* OF Gareth Morgan (right), shown here with former Mariners catcher (and former Blue Jay) John Buck, was thought of very highly by the Mariners, who managed to land the North York, Ont. native 74th overall in the June draft. (Photos: Ben VanHouten/Seattle Mariners). .... 2014 Canadians drafted … Canadians in the Minors … Canadians in College 2015 Canadian draft list Letters of Intent
By Bob Elliott
Is there a better trifecta at judging Canadian talent than this trio?
Maybe Bob Rogers, who signed Larry Walker of Maple Ridge, B.C., with the Montreal Expos; Howie Norsetter, who drafted Justin Morneau from New Westminster, B.C., and John Castlebury, who scouted and signed Etobicoke’s Joey Votto with the Cincinnati Reds -- if they all worked for the same organization.
Seattle Mariners general manager Jack Zduriencik was the scouting director of the Milwaukee Brewers six years ago when they chose Brett Lawrie 16th overall in North America.
The Mariners scouting director is Tom McNamara, who for six years was the area scout Zduriencik sent to the Dominican Republic, and McNamara was one of the handful of scouts who saw Lawrie hit five home runs against rookie-class Dominican summer league pitching: two to left, two to right and a final to centre -- all on 90 MPH plus fastballs.
And the M’s area scout who covers the Canadian Junior National Team like a tarp is Wayne Norton (Port Moody, BC). Norton chose Phillippe Aumont of Gatineau, Que. from the ABC 11th overall in 2007 with the Mariners. He picked the top high schooler, Tyler O’Neill (Maple Ridge, B.C.) from the Langley Blaze in the third round in 2013, and when he worked for the Baltimore Orioles in 1997 he chose Montreal’s Ntema Ndungidi 36th overall from the ABC.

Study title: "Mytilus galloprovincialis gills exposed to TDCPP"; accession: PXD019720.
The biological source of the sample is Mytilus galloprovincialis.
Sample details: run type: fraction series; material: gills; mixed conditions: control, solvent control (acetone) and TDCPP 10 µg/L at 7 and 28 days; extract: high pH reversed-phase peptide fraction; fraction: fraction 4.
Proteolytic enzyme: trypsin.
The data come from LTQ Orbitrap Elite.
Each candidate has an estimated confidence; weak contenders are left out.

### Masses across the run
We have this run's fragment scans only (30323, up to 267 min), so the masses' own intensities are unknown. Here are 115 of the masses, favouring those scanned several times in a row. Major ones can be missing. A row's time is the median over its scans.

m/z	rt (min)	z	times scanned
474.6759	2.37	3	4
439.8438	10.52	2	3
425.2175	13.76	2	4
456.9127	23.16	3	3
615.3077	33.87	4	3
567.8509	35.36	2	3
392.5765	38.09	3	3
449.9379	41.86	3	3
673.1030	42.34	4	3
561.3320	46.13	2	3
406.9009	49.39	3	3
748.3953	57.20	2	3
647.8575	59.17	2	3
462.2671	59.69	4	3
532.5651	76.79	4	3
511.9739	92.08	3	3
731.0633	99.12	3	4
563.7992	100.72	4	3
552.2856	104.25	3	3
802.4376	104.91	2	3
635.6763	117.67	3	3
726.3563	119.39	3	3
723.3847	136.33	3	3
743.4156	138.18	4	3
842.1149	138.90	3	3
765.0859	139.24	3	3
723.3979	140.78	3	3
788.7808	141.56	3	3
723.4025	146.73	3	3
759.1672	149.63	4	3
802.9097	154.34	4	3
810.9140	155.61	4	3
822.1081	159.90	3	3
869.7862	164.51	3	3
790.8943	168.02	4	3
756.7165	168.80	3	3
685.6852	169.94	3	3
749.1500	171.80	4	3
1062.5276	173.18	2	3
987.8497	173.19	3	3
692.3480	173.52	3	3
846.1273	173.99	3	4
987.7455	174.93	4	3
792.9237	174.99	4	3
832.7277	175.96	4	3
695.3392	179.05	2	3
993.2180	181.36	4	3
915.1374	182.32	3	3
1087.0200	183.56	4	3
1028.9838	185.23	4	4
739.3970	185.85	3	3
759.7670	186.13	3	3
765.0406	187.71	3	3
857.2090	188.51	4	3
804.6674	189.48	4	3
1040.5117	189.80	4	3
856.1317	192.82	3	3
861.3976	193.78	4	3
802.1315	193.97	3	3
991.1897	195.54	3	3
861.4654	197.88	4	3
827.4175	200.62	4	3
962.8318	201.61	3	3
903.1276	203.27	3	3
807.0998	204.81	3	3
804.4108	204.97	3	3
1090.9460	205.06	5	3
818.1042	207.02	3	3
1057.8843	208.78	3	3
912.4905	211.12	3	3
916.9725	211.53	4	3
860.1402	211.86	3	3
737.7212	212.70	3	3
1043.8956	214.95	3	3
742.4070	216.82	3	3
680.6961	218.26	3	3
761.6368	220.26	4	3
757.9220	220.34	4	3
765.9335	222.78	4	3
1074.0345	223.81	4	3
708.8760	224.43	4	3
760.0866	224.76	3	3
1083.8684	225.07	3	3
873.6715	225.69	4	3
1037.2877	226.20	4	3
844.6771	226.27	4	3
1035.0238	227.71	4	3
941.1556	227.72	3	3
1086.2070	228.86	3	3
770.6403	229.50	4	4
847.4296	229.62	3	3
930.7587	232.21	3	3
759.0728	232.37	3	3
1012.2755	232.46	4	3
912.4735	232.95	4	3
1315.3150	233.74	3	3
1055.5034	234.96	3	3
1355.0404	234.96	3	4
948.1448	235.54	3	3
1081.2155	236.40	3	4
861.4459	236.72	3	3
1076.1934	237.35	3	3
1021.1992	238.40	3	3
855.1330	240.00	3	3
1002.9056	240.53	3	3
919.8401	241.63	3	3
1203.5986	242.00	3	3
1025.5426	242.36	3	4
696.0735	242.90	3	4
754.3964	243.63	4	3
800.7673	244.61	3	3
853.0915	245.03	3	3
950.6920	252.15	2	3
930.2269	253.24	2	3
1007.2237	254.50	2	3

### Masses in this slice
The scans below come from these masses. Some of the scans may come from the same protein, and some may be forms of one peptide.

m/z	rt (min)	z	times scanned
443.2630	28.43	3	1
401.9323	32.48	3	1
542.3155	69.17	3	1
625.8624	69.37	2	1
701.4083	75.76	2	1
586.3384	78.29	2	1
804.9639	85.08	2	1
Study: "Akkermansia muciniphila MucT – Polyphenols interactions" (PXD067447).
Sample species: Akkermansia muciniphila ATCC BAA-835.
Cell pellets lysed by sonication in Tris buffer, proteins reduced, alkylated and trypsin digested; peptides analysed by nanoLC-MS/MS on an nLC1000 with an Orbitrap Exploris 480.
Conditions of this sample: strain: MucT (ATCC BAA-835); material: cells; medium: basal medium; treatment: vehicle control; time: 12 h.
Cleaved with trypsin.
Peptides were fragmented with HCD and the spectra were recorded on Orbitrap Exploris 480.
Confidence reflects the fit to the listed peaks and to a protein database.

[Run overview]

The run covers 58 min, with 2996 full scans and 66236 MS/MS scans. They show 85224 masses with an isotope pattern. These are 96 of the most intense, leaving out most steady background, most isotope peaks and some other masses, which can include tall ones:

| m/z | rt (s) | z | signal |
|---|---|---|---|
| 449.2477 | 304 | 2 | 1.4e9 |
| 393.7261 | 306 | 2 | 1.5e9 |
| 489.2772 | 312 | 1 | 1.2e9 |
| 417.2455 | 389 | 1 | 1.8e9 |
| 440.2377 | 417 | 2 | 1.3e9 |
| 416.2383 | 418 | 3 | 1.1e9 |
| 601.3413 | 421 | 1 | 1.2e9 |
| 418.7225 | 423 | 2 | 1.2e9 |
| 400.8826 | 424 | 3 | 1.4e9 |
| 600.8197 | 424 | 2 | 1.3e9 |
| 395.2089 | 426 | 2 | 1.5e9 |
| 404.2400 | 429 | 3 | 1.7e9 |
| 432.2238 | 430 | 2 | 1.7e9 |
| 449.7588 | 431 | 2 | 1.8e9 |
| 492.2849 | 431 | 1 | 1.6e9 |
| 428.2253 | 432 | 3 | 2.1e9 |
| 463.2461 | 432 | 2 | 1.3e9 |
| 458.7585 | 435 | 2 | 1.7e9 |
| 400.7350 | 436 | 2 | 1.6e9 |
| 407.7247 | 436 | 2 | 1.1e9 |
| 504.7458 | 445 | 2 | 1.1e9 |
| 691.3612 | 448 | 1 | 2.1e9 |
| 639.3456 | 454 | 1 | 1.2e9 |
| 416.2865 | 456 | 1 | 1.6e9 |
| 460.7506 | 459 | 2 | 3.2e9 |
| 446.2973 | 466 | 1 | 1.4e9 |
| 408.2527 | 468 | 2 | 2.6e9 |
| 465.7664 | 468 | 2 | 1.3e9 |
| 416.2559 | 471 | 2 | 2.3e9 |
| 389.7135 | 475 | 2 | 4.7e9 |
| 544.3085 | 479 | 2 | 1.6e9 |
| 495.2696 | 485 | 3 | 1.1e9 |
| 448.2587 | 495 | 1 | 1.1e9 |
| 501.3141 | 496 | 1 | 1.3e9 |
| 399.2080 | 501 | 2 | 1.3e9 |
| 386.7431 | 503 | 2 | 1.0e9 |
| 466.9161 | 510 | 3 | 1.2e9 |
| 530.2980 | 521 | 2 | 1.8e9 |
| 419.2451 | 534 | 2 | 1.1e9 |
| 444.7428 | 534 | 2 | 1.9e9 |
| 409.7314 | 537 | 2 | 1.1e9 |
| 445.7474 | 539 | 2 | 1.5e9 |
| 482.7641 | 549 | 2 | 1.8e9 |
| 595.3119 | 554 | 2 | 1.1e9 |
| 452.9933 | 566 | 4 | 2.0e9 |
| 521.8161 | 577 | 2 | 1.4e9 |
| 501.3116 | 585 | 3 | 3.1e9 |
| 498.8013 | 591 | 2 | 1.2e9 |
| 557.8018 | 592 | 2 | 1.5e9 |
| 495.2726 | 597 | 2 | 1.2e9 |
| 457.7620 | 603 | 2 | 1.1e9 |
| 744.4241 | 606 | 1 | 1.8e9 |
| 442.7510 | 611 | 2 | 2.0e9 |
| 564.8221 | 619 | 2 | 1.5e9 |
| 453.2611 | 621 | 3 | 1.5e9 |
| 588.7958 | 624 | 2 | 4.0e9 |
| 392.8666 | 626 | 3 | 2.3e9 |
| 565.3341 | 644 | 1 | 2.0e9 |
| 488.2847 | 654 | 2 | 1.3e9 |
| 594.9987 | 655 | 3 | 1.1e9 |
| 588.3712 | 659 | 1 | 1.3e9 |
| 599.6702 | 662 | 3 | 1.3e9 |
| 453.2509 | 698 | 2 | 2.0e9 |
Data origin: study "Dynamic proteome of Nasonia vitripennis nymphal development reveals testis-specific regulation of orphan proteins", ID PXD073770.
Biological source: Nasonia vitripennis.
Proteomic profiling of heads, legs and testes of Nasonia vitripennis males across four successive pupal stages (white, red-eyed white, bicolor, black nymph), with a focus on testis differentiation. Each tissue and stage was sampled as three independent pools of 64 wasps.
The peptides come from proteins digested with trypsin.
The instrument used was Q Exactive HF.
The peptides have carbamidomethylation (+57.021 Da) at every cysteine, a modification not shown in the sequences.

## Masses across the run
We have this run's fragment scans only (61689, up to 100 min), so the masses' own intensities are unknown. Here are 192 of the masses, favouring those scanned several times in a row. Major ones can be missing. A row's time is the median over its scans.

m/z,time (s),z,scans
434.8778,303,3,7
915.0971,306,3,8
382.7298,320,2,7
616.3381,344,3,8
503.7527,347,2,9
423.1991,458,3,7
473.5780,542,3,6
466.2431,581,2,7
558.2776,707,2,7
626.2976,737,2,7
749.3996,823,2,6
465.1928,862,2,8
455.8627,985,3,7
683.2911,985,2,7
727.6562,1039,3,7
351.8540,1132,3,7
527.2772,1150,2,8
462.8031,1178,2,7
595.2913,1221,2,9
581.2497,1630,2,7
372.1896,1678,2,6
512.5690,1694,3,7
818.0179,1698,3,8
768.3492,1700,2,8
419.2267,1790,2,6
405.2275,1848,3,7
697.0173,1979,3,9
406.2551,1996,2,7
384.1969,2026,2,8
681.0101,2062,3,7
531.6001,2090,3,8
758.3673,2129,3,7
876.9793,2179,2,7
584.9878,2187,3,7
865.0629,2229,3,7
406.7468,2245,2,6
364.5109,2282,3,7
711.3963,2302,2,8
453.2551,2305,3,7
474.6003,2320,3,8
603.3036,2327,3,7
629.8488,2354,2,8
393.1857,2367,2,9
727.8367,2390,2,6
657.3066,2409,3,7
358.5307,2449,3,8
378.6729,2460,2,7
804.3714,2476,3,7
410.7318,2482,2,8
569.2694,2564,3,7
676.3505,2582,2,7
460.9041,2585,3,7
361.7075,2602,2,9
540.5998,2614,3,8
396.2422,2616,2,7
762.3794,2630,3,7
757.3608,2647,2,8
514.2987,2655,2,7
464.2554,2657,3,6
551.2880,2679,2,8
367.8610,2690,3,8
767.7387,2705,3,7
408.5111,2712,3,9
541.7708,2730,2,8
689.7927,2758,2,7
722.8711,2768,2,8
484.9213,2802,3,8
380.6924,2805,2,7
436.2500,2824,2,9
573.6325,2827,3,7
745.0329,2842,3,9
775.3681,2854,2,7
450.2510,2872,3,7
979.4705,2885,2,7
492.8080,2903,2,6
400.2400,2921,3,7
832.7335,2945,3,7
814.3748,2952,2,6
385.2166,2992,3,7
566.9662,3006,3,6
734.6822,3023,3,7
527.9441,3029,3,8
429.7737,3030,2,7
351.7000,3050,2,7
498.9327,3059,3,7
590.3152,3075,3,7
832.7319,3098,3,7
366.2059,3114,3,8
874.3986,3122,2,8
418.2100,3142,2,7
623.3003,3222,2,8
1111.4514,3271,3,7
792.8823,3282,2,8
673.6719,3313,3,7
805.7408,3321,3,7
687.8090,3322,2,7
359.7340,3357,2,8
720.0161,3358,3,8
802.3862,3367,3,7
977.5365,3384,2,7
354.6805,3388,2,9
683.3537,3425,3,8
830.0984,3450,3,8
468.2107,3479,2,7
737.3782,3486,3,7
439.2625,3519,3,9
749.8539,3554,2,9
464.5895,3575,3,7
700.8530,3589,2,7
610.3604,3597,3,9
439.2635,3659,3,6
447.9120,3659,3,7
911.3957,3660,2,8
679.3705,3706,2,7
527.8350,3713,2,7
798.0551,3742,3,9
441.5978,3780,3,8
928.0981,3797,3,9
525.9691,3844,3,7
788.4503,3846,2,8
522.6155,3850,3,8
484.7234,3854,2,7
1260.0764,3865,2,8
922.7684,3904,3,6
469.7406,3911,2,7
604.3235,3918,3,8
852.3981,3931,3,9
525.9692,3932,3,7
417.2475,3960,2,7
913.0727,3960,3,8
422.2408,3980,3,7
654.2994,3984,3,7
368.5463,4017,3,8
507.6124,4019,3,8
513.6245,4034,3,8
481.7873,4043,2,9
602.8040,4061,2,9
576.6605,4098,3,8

So, it was the perfect storm that the constant star of Perfect Game events with the Ontario Blue Jays, outfielder Gareth Morgan (North York, Ont.) wound up as a member of the Mariners.
Although it was a bit of a surprise that the Mariners paid almost three times over slot to give him a $2 million signing bonus -- roughly equal to what a 20th or 21st overall pick would have received.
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“He was a good-looking raw guy with power, we watched him develop,” said McNamara of the first time Norton asked him to check in on Morgan. A decision was made to “stay on him.”
He watched the Canadian Junior National Team on trips to ESPN’s Wide World of Sports at Lake Buena Vista, Fla., where the team faced pro pitchers at extended spring in April, and also to instructional league in October, where the JNT faced first and second-year pros.
“Some guys he faced were rehabbing double-A or class-A and running it up there at 95-96 MPH,” said McNamara. “They’re throwing breaking balls. They’re challenging him. They don’t care about his draft status.
“You go into some states to see a top hitter face a top pitcher and the coach has his pitcher issue three intentional walks.”
Morgan always had the ability to put on a show during batting practice, but where the affection for Morgan turned to head-over-heels status came this spring.
They saw Morgan make adjustments to his swing and his approach.
They saw Morgan ignore breaking balls on the outside corner ... ignoring them ... the same pitches that a year or two before he would swing at and miss.
He made adjustments “from the neck up,” said McNamara.